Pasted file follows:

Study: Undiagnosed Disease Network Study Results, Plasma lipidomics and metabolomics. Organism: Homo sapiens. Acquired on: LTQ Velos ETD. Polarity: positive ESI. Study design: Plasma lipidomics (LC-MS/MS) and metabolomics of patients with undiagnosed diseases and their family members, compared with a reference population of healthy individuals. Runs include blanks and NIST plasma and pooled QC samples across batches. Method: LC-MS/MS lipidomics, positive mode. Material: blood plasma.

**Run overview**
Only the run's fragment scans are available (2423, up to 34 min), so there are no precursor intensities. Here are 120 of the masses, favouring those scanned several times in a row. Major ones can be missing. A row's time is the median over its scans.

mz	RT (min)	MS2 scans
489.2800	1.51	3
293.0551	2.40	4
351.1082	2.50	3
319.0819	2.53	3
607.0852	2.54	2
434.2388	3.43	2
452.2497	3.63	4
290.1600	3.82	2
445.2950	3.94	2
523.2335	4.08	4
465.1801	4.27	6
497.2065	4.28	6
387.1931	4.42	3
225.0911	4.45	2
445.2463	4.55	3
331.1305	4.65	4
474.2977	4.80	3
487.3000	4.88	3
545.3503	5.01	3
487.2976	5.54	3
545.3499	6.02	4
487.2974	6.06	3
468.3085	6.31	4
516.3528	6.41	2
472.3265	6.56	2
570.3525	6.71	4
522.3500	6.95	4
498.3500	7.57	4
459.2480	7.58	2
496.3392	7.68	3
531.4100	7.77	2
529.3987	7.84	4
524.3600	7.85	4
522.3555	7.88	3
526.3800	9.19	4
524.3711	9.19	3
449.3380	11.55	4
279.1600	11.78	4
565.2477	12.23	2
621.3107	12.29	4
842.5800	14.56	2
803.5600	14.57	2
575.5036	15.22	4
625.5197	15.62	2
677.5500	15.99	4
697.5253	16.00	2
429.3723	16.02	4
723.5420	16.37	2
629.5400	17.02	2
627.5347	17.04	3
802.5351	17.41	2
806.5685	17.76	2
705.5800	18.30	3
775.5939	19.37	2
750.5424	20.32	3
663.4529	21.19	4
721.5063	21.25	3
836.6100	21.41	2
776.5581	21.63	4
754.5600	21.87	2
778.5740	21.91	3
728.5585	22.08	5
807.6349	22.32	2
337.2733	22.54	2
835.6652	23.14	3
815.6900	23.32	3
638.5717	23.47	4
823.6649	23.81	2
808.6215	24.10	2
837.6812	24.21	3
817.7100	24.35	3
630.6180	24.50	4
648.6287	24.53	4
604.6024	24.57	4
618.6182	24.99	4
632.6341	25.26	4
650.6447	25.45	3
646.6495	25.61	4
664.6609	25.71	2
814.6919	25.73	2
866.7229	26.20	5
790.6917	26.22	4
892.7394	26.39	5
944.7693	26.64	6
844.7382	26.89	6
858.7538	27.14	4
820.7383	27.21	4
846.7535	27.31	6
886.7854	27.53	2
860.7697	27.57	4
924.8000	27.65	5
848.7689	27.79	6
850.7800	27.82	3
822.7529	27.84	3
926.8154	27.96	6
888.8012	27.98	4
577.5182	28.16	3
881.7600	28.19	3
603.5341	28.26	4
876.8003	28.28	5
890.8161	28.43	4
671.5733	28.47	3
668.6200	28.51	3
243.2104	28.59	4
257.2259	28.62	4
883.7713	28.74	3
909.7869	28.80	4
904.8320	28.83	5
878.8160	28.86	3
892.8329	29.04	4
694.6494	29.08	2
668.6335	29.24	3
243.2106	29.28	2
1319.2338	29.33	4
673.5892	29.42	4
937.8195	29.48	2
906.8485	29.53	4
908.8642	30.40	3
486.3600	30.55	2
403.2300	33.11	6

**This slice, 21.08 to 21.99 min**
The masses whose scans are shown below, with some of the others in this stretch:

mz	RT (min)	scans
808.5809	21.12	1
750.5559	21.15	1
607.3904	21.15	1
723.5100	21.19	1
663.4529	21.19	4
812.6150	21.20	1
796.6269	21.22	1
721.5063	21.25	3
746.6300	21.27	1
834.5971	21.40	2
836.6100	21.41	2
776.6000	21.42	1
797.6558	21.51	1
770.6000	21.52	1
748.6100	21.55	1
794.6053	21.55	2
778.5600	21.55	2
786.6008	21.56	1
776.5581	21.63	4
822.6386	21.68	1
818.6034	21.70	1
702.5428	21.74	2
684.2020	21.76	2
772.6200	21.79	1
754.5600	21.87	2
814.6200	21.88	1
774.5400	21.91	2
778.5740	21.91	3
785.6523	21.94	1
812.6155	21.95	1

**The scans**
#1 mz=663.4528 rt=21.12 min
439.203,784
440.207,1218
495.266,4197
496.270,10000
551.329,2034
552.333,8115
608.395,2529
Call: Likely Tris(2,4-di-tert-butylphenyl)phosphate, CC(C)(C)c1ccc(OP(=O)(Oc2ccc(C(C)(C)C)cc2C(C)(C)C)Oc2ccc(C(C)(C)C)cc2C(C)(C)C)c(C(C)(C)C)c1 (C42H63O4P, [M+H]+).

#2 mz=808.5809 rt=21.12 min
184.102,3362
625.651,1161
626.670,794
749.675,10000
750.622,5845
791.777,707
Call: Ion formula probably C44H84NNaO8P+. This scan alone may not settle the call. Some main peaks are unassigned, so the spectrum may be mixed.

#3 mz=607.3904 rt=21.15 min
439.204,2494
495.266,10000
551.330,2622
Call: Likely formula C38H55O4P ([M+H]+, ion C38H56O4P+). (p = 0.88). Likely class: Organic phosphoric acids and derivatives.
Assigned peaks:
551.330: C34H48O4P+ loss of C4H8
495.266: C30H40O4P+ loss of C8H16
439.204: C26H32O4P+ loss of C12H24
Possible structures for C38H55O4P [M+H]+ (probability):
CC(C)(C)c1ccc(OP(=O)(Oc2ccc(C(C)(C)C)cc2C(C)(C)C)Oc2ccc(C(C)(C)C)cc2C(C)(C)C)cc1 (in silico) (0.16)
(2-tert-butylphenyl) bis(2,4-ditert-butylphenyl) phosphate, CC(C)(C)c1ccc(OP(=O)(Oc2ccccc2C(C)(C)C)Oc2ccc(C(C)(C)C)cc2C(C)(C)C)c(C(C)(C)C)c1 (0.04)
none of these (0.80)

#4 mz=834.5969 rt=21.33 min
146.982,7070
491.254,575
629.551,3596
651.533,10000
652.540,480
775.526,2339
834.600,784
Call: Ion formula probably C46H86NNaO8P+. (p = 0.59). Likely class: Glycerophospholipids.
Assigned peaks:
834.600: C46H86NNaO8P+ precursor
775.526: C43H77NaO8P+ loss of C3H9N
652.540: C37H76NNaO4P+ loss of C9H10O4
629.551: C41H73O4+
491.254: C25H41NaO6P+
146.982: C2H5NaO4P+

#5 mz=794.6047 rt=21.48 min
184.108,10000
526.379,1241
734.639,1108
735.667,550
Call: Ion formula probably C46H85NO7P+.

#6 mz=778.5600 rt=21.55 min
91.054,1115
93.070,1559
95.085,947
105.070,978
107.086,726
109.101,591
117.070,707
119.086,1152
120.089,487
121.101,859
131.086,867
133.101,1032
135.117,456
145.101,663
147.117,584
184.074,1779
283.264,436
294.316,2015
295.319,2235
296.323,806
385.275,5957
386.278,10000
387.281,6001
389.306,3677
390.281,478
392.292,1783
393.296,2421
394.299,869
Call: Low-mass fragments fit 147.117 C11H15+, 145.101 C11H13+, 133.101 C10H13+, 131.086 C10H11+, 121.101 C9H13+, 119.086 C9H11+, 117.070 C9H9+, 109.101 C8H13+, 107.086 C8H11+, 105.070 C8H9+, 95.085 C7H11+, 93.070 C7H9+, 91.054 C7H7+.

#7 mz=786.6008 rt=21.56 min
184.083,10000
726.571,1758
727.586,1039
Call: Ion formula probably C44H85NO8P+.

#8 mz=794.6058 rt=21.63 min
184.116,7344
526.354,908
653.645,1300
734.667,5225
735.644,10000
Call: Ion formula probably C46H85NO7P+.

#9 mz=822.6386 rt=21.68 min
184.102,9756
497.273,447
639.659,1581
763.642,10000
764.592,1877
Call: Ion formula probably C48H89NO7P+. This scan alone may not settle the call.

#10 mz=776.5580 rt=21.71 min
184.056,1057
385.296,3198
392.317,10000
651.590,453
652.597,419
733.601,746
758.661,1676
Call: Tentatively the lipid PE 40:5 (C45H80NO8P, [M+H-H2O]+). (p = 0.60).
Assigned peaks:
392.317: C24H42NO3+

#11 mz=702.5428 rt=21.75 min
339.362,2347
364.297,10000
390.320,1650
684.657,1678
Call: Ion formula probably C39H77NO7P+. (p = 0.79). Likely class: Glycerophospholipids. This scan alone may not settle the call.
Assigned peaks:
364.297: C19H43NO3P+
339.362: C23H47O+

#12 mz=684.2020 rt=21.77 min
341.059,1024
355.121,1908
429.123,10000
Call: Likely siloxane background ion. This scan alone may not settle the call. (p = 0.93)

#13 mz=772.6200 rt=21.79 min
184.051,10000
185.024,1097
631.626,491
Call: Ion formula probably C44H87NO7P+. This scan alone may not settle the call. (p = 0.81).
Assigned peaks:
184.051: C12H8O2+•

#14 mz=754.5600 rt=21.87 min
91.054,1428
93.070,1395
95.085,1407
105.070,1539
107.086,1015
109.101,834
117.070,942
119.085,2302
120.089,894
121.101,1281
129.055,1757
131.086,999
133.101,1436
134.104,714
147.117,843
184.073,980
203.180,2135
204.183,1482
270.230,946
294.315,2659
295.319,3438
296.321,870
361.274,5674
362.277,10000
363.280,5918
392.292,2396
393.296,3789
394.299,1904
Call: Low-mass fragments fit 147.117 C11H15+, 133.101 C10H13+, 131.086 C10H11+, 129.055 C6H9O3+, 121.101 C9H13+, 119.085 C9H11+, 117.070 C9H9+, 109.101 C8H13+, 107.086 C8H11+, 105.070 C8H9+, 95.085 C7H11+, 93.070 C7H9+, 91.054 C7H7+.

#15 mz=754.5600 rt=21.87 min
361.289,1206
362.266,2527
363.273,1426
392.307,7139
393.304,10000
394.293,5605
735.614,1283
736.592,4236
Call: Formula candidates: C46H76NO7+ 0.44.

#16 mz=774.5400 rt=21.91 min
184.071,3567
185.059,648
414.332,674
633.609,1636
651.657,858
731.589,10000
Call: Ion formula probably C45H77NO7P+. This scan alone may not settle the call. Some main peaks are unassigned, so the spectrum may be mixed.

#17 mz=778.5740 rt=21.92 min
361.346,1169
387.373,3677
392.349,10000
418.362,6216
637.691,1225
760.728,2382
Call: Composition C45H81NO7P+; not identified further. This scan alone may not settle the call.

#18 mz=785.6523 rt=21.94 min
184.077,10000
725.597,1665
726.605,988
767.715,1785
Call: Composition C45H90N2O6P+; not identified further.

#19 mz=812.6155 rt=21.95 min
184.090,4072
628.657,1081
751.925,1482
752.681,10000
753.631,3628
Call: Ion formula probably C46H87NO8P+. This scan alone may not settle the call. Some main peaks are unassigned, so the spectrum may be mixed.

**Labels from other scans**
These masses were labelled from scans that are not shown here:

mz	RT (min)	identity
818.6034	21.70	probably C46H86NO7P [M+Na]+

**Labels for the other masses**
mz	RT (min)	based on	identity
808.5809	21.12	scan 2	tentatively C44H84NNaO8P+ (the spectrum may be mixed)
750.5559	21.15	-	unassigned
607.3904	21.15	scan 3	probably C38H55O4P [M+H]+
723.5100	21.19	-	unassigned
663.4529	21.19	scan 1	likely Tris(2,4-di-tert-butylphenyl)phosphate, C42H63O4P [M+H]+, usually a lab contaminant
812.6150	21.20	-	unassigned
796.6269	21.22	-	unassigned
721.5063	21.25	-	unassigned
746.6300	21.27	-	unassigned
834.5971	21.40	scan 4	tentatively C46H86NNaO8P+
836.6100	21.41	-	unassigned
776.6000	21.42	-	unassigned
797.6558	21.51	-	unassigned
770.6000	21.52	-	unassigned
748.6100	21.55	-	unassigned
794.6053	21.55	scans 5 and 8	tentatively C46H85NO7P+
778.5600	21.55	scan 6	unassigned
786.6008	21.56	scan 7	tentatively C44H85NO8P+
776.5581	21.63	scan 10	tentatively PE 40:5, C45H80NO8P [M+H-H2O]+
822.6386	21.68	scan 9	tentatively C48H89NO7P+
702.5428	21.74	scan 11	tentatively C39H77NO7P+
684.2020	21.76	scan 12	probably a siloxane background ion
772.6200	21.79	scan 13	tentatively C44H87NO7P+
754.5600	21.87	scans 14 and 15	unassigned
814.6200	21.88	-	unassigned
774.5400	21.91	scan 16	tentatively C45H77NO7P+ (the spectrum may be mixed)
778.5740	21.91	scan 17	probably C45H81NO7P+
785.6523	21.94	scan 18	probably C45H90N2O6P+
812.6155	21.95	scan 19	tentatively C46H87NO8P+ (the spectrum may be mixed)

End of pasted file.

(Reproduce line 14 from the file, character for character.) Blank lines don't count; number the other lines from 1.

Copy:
523.2335	4.08	4